9. Slate Randall
Slate Randall accomplished very little in WWE's developmental system. An occasional dark match worker throughout the 2000s, the 11-year veteran eventually signed for WWE in May 2013, and was assigned to the Performance Center. He failed to make a single televised NXT appearance prior to his release in August 2014, however, and soon shuffled back to the independent circuit.
Six months later, Randall signed for TNA, and was reborn as Eli Drake. Impact finally gave him the opportunity to showcase the full breadth of his talents, particularly on the microphone. By early 2016, Drake was rightly regarded as one of the most charismatic wrestlers outside of WWE, with his regular 'Fact of Life' talk show segment putting him over as one of his promotion's most detestable heels.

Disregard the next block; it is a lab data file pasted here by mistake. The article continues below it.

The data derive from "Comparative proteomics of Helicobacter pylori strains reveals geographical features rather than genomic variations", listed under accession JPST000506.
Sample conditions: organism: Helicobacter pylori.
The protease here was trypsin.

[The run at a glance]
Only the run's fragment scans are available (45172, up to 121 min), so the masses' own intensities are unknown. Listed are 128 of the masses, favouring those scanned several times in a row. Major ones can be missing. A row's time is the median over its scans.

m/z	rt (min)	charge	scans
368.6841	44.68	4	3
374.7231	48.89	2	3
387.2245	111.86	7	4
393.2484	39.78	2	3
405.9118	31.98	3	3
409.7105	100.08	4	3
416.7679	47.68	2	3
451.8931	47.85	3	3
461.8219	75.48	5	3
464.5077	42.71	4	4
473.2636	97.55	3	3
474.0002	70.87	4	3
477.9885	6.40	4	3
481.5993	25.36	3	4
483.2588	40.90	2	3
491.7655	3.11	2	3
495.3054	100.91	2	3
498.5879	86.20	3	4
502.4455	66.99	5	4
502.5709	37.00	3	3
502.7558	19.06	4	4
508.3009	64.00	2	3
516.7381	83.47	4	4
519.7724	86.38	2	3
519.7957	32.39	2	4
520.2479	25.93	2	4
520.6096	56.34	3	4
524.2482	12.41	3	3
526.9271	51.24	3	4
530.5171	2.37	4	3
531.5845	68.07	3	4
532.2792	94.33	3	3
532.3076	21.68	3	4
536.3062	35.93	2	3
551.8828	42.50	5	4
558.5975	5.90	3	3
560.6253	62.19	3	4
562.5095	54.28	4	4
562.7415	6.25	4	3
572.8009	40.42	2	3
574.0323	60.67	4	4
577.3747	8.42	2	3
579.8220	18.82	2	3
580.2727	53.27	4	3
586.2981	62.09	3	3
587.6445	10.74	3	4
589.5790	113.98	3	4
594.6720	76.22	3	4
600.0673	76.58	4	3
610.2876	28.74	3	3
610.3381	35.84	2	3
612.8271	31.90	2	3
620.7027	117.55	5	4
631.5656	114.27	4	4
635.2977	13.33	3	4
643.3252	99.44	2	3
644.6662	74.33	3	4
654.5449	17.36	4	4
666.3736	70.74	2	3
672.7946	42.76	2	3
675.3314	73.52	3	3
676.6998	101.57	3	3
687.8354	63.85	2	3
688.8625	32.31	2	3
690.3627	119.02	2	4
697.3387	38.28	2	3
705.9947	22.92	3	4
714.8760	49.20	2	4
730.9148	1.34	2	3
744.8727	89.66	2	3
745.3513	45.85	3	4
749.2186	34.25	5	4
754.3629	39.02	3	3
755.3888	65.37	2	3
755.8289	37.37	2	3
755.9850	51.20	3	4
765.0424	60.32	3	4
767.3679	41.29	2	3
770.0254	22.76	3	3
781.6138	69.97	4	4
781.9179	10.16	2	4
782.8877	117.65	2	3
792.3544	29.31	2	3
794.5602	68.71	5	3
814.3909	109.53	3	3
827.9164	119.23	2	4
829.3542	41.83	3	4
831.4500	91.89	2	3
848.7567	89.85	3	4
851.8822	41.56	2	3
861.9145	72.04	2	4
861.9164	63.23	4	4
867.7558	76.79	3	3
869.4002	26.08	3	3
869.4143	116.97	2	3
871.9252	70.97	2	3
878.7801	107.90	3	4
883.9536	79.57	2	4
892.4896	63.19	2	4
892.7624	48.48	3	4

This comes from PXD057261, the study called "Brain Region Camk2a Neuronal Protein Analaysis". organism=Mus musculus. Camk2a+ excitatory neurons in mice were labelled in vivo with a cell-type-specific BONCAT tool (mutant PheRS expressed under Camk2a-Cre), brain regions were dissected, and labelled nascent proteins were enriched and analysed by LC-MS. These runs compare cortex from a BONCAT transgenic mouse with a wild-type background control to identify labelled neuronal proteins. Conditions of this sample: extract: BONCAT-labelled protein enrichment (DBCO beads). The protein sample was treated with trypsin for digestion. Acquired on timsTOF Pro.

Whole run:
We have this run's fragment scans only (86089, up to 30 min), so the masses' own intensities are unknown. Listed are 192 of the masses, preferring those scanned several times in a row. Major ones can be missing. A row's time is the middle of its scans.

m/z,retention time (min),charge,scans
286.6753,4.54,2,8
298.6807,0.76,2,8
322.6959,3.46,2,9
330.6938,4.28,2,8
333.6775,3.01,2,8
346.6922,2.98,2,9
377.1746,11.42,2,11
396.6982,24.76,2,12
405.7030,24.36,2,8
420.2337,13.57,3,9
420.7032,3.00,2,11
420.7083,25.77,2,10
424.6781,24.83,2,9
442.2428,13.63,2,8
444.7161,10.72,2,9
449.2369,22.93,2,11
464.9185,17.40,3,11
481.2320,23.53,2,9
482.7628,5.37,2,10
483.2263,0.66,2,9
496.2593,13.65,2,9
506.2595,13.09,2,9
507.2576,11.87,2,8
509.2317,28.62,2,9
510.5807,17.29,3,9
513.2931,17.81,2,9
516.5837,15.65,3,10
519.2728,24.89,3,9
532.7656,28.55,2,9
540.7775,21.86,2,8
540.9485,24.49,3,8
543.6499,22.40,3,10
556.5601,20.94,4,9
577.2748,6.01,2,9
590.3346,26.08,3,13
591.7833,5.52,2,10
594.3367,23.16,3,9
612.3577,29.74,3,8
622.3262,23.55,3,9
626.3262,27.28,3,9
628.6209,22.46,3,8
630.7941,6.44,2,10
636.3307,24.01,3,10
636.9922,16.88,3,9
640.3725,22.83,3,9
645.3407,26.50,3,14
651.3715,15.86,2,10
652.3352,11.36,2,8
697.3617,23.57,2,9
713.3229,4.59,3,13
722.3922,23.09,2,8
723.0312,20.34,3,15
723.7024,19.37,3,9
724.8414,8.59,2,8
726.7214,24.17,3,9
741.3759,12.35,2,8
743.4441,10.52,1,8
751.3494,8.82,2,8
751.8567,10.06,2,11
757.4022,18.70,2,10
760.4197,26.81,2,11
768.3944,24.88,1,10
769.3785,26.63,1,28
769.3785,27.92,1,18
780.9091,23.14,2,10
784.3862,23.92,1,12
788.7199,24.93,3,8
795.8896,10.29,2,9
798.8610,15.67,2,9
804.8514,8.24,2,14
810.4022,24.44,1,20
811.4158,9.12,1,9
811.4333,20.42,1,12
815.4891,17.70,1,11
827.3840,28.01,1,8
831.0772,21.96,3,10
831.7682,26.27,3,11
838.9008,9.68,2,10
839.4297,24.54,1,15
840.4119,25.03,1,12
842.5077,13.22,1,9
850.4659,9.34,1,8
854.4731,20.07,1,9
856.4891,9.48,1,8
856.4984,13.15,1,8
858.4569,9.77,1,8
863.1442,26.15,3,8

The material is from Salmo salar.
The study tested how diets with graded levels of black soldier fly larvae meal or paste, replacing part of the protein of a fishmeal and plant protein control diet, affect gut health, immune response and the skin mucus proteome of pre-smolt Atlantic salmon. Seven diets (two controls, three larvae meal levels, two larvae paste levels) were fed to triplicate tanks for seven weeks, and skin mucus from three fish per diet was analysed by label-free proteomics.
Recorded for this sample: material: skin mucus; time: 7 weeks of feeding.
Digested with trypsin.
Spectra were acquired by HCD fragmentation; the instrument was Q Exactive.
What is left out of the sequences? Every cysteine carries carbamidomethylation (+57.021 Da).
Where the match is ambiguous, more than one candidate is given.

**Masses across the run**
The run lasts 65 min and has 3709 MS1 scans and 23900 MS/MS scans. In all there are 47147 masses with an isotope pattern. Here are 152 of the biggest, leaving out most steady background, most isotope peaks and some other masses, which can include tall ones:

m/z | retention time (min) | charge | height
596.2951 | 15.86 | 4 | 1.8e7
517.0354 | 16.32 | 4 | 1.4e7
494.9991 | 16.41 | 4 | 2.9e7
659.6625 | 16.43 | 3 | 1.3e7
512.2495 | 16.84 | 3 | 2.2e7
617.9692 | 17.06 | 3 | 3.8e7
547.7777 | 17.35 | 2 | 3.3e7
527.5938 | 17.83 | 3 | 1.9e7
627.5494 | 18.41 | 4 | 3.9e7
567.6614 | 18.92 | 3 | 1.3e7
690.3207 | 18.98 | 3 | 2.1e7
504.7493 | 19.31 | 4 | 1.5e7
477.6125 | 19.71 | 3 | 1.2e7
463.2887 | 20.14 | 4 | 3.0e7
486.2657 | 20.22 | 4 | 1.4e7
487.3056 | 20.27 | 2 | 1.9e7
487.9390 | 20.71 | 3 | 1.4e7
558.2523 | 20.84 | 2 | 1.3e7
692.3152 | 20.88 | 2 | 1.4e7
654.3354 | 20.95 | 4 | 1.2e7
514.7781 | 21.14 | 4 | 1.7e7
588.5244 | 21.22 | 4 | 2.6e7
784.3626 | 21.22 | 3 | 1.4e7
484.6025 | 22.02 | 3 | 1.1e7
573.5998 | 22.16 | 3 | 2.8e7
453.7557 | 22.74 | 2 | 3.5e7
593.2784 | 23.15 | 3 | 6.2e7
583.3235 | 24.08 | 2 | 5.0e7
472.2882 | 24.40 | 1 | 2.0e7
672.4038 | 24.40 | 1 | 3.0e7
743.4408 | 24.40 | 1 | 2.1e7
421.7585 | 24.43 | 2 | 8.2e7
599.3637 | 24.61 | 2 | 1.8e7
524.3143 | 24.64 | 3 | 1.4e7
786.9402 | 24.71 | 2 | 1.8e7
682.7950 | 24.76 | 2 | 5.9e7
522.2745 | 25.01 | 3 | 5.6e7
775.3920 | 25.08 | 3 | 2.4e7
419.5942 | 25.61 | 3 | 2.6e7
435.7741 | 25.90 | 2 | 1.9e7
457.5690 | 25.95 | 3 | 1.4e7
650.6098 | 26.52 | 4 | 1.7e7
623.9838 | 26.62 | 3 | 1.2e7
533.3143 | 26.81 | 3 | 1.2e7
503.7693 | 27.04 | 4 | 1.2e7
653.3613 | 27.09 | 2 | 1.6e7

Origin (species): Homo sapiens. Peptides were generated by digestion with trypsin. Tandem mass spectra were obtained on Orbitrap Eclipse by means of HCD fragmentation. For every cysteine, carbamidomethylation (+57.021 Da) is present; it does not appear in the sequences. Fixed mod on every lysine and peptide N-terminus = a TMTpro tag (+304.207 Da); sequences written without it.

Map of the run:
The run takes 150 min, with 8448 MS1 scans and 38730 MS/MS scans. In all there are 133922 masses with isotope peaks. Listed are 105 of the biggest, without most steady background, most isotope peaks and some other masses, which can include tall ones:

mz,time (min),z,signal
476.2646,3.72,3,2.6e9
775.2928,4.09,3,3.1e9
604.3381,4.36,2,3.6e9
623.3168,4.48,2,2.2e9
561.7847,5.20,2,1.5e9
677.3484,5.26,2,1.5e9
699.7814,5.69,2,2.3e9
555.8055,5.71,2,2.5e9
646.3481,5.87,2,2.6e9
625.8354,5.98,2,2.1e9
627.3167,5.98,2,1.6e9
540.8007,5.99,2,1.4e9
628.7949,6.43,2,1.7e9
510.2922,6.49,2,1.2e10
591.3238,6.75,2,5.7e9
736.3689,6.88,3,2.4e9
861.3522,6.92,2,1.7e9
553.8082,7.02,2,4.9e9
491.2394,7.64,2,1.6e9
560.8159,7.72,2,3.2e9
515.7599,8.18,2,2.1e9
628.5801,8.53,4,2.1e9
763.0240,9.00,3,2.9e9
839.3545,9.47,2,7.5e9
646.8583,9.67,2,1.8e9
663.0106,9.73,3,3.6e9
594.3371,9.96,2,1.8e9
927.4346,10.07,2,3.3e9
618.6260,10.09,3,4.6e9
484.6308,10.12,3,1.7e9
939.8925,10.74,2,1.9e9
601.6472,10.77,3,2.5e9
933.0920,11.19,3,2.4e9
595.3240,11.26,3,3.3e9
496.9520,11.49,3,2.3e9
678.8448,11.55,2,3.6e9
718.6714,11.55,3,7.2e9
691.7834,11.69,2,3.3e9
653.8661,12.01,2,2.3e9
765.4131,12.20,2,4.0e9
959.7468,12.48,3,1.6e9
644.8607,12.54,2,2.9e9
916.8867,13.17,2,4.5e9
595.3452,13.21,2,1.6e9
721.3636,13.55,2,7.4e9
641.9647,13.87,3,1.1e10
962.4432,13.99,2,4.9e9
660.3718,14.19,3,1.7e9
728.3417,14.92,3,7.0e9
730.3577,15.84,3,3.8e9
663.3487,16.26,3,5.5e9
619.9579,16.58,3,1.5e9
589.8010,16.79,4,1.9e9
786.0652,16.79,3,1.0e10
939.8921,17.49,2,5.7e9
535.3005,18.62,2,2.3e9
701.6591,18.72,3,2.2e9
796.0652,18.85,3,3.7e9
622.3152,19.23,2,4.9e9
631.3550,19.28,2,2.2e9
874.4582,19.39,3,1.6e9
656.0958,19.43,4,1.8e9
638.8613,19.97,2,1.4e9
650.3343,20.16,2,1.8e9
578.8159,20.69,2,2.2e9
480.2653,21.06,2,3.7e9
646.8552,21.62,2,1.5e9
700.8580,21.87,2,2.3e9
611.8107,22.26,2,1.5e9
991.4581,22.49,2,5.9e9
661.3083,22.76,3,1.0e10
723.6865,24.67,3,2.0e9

Drake is a relatively average wrestler, but his elite talking ability makes it extremely surprising WWE released him in the first place. There's a strong chance he'll end up back in the company before the end of the year, however: reports of WWE's revived interest in Drake first surfaced in December 2016, and have persisted ever since, suggesting the company now realise the mistake they made in letting him go.